Recent Trends in Export Restrictions
AbstractPrices for commodities such as minerals and metals have increased significantly over the past few years. At the same time, there has also been an increase in restrictions on the export of raw materials which has led policy makers and business people to address free trade of raw materials. This paper provides information on the present situation regarding the use of export restrictions and international disciplines on these measures. Export restrictions are maintained to achieve diverse policy objectives, including environmental protection or conservation of natural resources, promotion of downstream processing industries, controlling inflationary pressures, and for fiscal receipts reasons. Export restrictions take various forms such as export duties, quantitative restrictions, and licensing requirements. The number of countries applying export duties over the period 2003-2009 was higher than in previous years and that such duties were introduced primarily by developing and least developed countries. Under the current WTO rules, unlike quantitative export restrictions which are in principle prohibited, there is no substantive discipline on export duties, although there have been efforts to revise this at the multilateral and bilateral levels. The WTO accession process imposes several disciplines. Export restrictions have also been discussed during the DDA negotiations in both NAMA (Non-Agricultural Market Access) and agriculture negotiations. Several regional trade agreements (RTAs) went beyond the WTO by including prohibition of export duties. Export restrictions, by creating a differential between the price available to domestic processors and the price charged to foreign processors, provide domestic processing industries with an advantage. Although several governments apply export restrictions to achieve diverse policy objectives, not all rely on such restrictions. Alternative policy options with different trade impacts are used. In view of the significant impacts of export restrictions on global supply chains, transparency on the use and implementation of such measures should be substantially improved.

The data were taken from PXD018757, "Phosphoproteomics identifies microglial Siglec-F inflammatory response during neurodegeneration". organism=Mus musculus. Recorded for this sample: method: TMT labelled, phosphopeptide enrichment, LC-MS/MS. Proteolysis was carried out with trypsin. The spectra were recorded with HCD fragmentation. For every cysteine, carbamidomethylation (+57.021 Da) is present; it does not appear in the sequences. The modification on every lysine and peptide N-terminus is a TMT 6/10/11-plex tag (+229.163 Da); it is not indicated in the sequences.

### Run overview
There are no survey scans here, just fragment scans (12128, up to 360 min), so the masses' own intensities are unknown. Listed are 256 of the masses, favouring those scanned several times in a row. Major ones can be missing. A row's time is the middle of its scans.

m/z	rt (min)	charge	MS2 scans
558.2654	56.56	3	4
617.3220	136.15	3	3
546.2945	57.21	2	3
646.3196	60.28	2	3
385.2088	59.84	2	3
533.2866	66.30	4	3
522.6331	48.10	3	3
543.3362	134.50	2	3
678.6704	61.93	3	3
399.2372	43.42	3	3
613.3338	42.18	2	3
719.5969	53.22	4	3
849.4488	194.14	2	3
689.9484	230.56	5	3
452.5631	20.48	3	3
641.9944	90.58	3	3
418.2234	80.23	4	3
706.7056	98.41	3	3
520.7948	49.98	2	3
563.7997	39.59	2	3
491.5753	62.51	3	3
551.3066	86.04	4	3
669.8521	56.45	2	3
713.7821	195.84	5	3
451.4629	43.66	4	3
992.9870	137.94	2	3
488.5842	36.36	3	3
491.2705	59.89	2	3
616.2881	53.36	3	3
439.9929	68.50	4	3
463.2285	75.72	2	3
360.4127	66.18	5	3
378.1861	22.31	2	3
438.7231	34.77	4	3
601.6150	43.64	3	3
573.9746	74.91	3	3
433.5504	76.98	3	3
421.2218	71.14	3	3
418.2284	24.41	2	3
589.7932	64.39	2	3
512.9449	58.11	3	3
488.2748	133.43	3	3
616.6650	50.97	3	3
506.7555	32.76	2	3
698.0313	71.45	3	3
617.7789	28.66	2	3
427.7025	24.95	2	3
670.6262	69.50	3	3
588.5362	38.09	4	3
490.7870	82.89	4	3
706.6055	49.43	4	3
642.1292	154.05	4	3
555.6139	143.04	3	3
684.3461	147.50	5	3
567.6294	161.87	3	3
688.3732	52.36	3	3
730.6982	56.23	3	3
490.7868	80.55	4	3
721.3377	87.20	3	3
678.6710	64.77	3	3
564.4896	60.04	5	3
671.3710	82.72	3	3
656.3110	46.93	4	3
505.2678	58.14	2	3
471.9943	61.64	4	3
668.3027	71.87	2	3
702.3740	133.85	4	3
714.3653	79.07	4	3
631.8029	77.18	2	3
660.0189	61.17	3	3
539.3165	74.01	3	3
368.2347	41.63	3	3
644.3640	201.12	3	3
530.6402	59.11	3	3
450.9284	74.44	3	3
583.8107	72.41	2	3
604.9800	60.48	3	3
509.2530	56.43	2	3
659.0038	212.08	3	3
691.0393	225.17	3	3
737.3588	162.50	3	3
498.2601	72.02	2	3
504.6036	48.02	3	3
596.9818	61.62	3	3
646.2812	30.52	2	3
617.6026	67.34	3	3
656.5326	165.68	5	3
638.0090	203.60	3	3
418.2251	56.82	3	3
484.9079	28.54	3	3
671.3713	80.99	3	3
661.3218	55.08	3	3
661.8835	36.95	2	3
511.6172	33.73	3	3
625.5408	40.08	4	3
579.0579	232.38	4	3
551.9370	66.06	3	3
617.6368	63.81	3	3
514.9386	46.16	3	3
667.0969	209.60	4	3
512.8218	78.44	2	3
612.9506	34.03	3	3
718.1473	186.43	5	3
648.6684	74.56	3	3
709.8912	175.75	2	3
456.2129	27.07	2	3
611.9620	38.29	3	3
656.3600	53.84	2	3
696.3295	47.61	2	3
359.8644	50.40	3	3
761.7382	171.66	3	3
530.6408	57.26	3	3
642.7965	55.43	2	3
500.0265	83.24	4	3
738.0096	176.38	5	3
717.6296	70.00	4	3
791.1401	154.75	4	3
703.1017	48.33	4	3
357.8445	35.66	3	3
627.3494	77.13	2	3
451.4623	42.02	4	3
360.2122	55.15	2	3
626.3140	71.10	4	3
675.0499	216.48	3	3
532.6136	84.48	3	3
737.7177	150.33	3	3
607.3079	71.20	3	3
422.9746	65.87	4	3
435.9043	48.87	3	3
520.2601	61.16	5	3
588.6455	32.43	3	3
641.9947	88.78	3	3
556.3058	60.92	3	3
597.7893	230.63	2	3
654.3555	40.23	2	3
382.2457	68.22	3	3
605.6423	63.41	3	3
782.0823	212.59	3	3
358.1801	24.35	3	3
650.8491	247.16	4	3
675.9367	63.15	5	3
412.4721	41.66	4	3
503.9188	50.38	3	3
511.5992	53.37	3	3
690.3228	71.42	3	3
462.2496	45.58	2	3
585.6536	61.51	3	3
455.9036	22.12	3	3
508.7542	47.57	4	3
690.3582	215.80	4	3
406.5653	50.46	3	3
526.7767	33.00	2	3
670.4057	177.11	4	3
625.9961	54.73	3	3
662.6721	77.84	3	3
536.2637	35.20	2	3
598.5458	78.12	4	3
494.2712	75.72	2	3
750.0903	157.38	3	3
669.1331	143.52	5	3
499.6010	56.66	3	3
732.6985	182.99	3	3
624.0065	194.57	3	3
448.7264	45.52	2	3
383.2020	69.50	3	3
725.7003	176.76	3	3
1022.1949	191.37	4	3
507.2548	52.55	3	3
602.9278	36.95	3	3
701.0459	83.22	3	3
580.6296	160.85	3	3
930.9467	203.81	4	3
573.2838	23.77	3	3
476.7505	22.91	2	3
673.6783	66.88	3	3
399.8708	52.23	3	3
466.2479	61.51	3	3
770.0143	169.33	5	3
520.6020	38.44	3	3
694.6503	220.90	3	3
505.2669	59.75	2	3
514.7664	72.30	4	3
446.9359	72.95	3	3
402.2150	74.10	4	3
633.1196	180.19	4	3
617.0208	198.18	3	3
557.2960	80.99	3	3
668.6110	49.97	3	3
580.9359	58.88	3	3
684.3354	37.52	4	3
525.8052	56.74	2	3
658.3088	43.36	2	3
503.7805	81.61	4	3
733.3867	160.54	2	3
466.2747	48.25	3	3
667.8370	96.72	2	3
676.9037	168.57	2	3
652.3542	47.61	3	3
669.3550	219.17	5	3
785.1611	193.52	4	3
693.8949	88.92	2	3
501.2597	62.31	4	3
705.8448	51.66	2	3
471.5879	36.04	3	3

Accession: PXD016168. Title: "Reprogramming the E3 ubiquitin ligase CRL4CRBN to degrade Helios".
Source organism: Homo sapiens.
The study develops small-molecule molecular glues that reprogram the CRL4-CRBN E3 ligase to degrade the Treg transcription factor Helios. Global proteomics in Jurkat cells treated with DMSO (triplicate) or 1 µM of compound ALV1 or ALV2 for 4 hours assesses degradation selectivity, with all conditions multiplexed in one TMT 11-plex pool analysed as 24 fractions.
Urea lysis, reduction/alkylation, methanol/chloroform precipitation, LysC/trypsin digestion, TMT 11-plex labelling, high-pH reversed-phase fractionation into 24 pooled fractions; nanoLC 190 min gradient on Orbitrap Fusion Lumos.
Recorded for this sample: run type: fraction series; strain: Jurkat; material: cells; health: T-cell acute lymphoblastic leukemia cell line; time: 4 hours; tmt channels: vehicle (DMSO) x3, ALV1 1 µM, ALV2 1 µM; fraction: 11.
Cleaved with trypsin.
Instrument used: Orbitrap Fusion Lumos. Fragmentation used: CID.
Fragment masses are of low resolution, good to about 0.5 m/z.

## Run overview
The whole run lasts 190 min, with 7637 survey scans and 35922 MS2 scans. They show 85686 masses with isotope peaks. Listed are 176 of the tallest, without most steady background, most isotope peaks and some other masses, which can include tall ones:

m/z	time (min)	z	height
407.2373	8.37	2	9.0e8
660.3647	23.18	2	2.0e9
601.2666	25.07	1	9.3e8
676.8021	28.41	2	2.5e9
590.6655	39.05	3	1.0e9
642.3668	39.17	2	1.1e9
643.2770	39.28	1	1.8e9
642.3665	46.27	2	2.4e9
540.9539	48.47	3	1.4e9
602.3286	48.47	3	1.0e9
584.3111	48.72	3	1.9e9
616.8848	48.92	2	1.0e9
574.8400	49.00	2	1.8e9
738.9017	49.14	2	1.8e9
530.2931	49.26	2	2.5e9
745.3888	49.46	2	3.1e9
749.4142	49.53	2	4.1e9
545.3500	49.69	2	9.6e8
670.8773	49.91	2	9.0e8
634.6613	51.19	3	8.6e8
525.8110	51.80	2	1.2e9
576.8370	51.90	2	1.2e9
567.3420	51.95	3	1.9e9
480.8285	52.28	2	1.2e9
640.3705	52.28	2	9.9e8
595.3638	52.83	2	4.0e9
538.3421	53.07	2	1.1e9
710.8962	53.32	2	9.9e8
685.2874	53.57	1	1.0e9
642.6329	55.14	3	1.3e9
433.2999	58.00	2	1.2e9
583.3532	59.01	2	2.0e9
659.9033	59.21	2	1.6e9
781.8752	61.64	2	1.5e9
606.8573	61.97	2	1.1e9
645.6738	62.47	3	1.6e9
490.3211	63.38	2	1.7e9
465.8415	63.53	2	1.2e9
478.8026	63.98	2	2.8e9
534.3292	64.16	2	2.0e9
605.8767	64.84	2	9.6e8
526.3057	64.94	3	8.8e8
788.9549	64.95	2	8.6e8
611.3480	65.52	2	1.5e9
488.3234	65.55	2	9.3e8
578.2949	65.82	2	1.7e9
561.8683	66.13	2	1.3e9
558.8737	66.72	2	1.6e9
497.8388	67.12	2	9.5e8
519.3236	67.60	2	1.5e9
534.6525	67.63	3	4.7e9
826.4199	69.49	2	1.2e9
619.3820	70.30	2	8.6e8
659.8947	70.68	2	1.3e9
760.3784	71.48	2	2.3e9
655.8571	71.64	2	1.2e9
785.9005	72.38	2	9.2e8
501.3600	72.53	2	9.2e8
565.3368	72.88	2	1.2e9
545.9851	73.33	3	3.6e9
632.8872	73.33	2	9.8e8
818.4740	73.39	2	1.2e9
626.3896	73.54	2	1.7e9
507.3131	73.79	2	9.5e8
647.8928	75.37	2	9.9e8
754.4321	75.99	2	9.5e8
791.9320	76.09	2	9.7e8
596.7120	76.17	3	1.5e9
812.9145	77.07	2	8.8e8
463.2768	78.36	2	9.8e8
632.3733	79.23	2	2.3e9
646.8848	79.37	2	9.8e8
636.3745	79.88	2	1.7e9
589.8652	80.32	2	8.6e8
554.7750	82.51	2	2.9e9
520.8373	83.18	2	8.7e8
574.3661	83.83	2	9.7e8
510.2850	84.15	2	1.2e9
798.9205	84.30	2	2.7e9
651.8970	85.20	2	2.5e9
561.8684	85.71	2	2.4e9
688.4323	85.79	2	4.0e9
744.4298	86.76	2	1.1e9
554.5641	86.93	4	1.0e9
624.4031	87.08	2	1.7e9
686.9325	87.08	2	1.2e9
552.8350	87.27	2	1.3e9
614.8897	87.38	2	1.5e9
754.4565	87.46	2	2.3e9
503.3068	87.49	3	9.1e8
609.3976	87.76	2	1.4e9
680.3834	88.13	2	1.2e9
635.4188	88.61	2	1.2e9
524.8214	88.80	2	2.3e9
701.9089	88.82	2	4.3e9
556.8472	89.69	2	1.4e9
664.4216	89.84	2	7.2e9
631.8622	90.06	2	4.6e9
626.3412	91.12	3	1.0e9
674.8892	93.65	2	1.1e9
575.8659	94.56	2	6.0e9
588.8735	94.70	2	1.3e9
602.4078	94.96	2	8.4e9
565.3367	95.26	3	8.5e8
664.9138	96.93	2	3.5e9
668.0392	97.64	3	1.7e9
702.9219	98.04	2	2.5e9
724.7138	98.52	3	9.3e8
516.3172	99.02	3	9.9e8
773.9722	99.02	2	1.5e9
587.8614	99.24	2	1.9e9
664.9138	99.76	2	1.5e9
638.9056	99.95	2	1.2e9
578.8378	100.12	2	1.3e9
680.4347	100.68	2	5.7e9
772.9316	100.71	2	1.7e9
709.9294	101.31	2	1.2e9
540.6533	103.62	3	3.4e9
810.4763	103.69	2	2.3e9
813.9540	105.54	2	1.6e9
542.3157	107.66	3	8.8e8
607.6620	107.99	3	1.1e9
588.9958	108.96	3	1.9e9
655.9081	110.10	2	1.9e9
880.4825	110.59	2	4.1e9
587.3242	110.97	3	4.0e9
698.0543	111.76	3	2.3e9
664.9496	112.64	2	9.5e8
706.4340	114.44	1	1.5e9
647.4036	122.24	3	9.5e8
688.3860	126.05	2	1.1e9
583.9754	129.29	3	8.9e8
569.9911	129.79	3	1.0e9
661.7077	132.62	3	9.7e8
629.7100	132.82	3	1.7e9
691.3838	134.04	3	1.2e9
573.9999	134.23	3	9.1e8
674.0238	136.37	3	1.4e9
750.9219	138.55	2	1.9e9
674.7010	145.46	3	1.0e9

Download InfoIf you experience problems downloading a file, check if you have the proper application to view it first. In case of further problems read the IDEAS help page. Note that these files are not on the IDEAS site. Please be patient as the files may be large.
Bibliographic InfoPaper provided by OECD Publishing in its series OECD Trade Policy Papers with number 101.
Date of creation: 19 Jul 2010
Date of revision:
transparency; quantitative restrictions; accession; raw materials; terms-of-trade; fiscal receipts; trade policy review; export licensing; food security; conservation of natural resources; subsidy; Doha Development Agenda; regional trade agreements; export restrictions; export duties; social objectives; tariff escalation; non-agricultural market access; WTO disciplines;
This paper has been announced in the following NEP Reports:
You can help add them by filling out this form.
CitEc Project, subscribe to its RSS feed for this item.
- Rutten, Martine & Shutes, Lindsay & Meijerink, Gerdien, 2013.
"Sit down at the ball game: How trade barriers make the world less food secure,"
Elsevier, vol. 38(C), pages 1-10.
- Rutten, Martine & Meijerink, Gerdien W. & Chant, Lindsay, 2011. "Sit down at the ballgame: How trade barriers make the world less food secure," 2011 International Congress, August 30-September 2, 2011, Zurich, Switzerland 114653, European Association of Agricultural Economists.
- Rutten, Martine M. & Chant, Lindsay J. & Meijerink, Gerdien W., 2011. "Sit down at the ball game: how trade barriers make the world less food secure," MPRA Paper 30354, University Library of Munich, Germany.
For technical questions regarding this item, or to correct its authors, title, abstract, bibliographic or download information, contact: ().
If references are entirely missing, you can add them using this form.